SAN DIEGO (CNS) - Competitive bidding to run the operations of the Miramar Landfill was won by city employees, who will save San Diego at least $2.7 million annually, Mayor Jerry Sanders announced Friday.
City employees have won all four competitions for city functions, with an annual savings of around $8.5 million.
Their proposal will trim 11 full-time employees, reduce the amount of equipment they use and restructure staff schedules, according to the mayor. He said the workers who lose their jobs will probably be able to land posts elsewhere in the city.
"They were very creative, they are making do with a lot less, they're taking on additional duties, and I think they've done an incredible job in figuring out how to stretch their talent and time in how to better run the landfill," Sanders said.
Councilwoman Lorie Zapf said the purpose of the city's managed competition program was never to outsource jobs.
"It was to achieve the greatest savings and the greatest efficiencies - and that's exactly what's going on," Zapf said. "Competition spurs more creativity, more innovation, and our city employees are showing they're up to the task."
Sanders said when the managed competition program was approved by voters six years ago, he expected city workers to win 80 percent of the time.
Private businesses should continue to compete, the mayor said. Several other functions are in the bidding process right now.
Sanders said he expects bids to be turned in next week on street and sidewalk maintenance.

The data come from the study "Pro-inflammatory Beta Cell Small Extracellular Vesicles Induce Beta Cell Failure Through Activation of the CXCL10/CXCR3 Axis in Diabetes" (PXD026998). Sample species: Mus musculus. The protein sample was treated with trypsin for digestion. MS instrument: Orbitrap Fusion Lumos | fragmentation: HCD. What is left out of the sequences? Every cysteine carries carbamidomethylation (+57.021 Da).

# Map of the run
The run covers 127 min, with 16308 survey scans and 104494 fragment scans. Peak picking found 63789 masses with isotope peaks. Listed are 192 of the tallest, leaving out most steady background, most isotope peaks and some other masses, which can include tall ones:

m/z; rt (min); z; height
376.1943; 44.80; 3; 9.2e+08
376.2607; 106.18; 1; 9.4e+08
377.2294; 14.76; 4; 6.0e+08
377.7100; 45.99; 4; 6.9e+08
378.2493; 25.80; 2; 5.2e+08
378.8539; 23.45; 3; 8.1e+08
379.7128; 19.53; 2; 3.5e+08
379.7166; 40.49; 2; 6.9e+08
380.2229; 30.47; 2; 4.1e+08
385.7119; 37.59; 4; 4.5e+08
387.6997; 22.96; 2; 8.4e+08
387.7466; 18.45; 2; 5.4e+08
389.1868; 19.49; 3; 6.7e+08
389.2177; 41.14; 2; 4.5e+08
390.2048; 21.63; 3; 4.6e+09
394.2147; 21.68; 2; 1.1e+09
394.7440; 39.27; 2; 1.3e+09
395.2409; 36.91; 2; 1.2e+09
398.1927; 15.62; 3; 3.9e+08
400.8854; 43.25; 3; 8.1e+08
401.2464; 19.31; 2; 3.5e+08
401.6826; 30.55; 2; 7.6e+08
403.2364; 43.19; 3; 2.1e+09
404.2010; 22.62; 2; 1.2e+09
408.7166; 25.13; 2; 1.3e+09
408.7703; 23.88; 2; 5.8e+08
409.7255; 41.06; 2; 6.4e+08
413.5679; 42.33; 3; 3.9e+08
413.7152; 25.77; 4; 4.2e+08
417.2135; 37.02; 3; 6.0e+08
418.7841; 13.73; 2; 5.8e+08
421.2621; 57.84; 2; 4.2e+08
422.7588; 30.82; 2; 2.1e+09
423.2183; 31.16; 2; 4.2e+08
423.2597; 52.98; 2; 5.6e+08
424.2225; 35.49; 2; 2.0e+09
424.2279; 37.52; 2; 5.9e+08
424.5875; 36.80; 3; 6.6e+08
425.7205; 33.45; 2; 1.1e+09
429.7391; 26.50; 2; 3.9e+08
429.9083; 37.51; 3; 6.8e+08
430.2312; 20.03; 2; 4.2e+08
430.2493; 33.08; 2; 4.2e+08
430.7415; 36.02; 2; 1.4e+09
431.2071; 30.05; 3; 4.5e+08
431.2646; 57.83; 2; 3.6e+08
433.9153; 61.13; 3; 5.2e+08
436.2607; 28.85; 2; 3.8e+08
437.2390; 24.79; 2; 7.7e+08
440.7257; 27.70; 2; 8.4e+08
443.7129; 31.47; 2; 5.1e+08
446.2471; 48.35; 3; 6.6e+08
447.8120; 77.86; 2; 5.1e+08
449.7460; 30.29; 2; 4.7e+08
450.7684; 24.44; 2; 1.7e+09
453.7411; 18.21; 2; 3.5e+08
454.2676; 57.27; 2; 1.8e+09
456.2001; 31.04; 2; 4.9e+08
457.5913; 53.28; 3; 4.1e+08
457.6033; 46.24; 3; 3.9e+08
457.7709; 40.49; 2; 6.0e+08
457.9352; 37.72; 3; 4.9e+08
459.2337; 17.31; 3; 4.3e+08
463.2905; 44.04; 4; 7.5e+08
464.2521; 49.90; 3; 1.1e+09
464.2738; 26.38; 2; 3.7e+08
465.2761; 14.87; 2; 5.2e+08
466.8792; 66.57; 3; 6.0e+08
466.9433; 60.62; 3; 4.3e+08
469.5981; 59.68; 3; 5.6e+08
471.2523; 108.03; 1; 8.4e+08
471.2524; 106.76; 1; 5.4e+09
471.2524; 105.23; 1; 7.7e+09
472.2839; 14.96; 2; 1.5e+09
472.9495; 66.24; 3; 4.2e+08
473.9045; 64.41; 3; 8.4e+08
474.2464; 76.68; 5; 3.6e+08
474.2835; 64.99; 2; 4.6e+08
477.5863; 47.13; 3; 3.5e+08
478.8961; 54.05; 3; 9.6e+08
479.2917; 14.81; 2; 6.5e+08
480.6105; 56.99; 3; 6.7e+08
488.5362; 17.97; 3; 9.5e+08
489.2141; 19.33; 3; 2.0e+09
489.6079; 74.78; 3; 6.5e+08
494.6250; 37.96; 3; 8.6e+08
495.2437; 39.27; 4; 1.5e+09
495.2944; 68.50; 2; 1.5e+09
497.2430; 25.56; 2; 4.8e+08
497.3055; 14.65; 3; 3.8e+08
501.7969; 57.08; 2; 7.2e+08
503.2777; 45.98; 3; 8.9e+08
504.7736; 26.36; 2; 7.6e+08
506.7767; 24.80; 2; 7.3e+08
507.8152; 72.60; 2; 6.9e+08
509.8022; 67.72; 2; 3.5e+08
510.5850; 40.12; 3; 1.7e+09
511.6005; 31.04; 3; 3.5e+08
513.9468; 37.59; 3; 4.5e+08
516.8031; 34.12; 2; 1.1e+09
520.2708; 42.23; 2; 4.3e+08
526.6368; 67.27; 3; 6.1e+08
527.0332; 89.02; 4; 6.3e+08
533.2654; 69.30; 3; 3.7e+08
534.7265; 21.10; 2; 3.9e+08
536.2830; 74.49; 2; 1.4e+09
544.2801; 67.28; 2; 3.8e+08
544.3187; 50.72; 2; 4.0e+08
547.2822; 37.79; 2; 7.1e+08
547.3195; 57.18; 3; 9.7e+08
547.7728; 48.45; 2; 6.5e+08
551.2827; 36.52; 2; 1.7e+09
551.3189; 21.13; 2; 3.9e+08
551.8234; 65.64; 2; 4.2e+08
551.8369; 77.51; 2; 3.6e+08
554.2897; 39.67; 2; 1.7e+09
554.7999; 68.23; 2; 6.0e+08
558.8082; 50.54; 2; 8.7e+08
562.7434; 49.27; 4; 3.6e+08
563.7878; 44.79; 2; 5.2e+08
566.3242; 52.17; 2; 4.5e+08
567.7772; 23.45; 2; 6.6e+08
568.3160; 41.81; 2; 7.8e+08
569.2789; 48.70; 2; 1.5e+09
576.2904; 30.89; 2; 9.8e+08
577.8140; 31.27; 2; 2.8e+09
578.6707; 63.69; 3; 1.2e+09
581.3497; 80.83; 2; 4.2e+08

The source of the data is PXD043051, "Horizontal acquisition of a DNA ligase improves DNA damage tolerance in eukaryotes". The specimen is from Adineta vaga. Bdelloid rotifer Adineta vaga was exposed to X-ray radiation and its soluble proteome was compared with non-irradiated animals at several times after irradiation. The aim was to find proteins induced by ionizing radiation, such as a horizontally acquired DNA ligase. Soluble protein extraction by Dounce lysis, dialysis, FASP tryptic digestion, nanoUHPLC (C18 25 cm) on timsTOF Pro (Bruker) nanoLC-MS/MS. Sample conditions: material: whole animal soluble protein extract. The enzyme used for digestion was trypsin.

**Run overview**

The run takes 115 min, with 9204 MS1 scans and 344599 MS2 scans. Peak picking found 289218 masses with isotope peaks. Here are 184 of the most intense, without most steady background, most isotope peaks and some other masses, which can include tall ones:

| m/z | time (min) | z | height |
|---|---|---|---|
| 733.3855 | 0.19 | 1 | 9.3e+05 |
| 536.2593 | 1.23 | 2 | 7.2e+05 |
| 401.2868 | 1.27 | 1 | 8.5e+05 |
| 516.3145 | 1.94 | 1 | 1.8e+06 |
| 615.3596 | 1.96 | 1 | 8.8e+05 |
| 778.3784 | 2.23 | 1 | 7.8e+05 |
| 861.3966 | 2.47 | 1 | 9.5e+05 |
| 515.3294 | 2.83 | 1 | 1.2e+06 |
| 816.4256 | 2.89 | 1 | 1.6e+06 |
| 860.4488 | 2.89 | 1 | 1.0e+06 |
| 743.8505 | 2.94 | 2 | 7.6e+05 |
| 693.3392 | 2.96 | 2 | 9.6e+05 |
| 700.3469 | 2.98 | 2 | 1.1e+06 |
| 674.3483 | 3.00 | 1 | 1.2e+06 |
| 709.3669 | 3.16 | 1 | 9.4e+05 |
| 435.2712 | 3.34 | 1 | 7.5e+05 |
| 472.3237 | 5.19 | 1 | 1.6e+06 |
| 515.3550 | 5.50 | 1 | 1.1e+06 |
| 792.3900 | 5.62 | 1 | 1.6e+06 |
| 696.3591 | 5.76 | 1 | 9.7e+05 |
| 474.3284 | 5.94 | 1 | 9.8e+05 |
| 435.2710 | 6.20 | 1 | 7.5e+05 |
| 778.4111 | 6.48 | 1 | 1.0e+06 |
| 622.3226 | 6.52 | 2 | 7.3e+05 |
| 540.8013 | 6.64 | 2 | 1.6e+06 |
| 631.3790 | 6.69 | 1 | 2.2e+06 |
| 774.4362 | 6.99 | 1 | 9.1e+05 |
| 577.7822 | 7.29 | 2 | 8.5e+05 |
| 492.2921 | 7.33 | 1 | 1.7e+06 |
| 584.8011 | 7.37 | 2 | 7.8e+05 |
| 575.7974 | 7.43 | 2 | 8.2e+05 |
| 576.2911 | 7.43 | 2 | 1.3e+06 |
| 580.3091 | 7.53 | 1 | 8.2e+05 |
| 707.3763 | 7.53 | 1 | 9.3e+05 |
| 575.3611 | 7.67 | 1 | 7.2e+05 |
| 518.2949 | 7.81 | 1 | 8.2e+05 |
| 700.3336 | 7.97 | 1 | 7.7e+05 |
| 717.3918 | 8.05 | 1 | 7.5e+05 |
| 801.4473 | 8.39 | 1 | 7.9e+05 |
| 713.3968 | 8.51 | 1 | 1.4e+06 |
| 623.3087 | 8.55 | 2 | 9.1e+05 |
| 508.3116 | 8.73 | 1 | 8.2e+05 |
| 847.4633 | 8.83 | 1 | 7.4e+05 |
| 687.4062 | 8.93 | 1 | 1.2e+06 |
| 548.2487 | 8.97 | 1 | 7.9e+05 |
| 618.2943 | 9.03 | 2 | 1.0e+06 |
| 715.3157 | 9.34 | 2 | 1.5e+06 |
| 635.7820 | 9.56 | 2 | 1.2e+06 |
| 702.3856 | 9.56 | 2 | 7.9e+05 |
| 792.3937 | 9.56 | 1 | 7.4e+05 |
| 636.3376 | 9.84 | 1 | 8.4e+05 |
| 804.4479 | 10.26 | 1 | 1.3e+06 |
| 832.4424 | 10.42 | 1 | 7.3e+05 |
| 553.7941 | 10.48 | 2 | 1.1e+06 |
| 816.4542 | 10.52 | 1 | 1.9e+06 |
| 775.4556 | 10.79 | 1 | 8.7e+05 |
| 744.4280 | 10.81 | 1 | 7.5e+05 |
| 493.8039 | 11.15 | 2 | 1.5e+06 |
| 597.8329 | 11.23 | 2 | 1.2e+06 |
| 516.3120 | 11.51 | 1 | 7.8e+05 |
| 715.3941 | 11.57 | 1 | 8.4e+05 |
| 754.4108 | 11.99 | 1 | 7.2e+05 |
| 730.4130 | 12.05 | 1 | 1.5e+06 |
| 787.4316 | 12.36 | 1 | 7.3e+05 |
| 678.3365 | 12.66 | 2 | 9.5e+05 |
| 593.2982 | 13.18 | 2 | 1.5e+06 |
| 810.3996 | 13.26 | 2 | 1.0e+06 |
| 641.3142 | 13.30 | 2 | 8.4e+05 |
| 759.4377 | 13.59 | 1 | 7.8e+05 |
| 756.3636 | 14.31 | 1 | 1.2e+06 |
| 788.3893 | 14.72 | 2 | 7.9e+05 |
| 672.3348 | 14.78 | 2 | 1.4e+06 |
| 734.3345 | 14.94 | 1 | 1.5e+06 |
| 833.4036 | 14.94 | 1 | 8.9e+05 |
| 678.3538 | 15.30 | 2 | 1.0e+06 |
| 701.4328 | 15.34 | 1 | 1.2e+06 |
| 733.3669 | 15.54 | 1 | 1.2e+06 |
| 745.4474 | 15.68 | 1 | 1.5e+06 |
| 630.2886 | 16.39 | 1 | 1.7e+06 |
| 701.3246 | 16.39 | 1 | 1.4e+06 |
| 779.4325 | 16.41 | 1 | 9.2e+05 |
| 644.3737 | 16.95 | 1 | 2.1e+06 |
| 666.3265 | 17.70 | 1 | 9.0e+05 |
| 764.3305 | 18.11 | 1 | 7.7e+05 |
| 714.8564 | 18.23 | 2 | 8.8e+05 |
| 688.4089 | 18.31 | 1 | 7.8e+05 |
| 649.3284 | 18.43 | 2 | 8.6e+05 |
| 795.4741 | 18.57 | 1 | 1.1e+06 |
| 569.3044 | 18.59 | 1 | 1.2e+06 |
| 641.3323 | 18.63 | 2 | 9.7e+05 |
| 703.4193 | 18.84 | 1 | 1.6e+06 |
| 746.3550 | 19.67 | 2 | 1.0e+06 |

He also announced that the next service to go out to bidding is curbside garbage collection, which is performed by the city for most residents.
"I think there will be a very spirited competition in this," Sanders said. He said the city stands to save a lot of money through putting the service up to competition.
The mayor and Councilman Todd Gloria said residents generally give high marks to the city for its curbside trash pickup.
Trash haulers Waste Management, Allied Waste and EDCO have large operations in San Diego County, and Wally Hill, who oversees managed competition for the city, said firms from outside the area also may enter bids.
The competition for landfill operations was far less fierce – Sanders said only one private firm submitted a proposal. Potential liability issues appeared to scare away other potential bidders, he said.
Opponents of managed competition expressed concerns in public hearings about the possibility of environmental degradation if a private company were to take over the landfill, but Sanders said he was "confident" in the ability of the workers to maintain standards.
Landfill operations duties include collecting fees from refuse vehicles, checking for hazardous materials, moving and packing waste, turning green waste into compost and mulch, and monitoring closed landfills for methane gas leaks and sinkholes.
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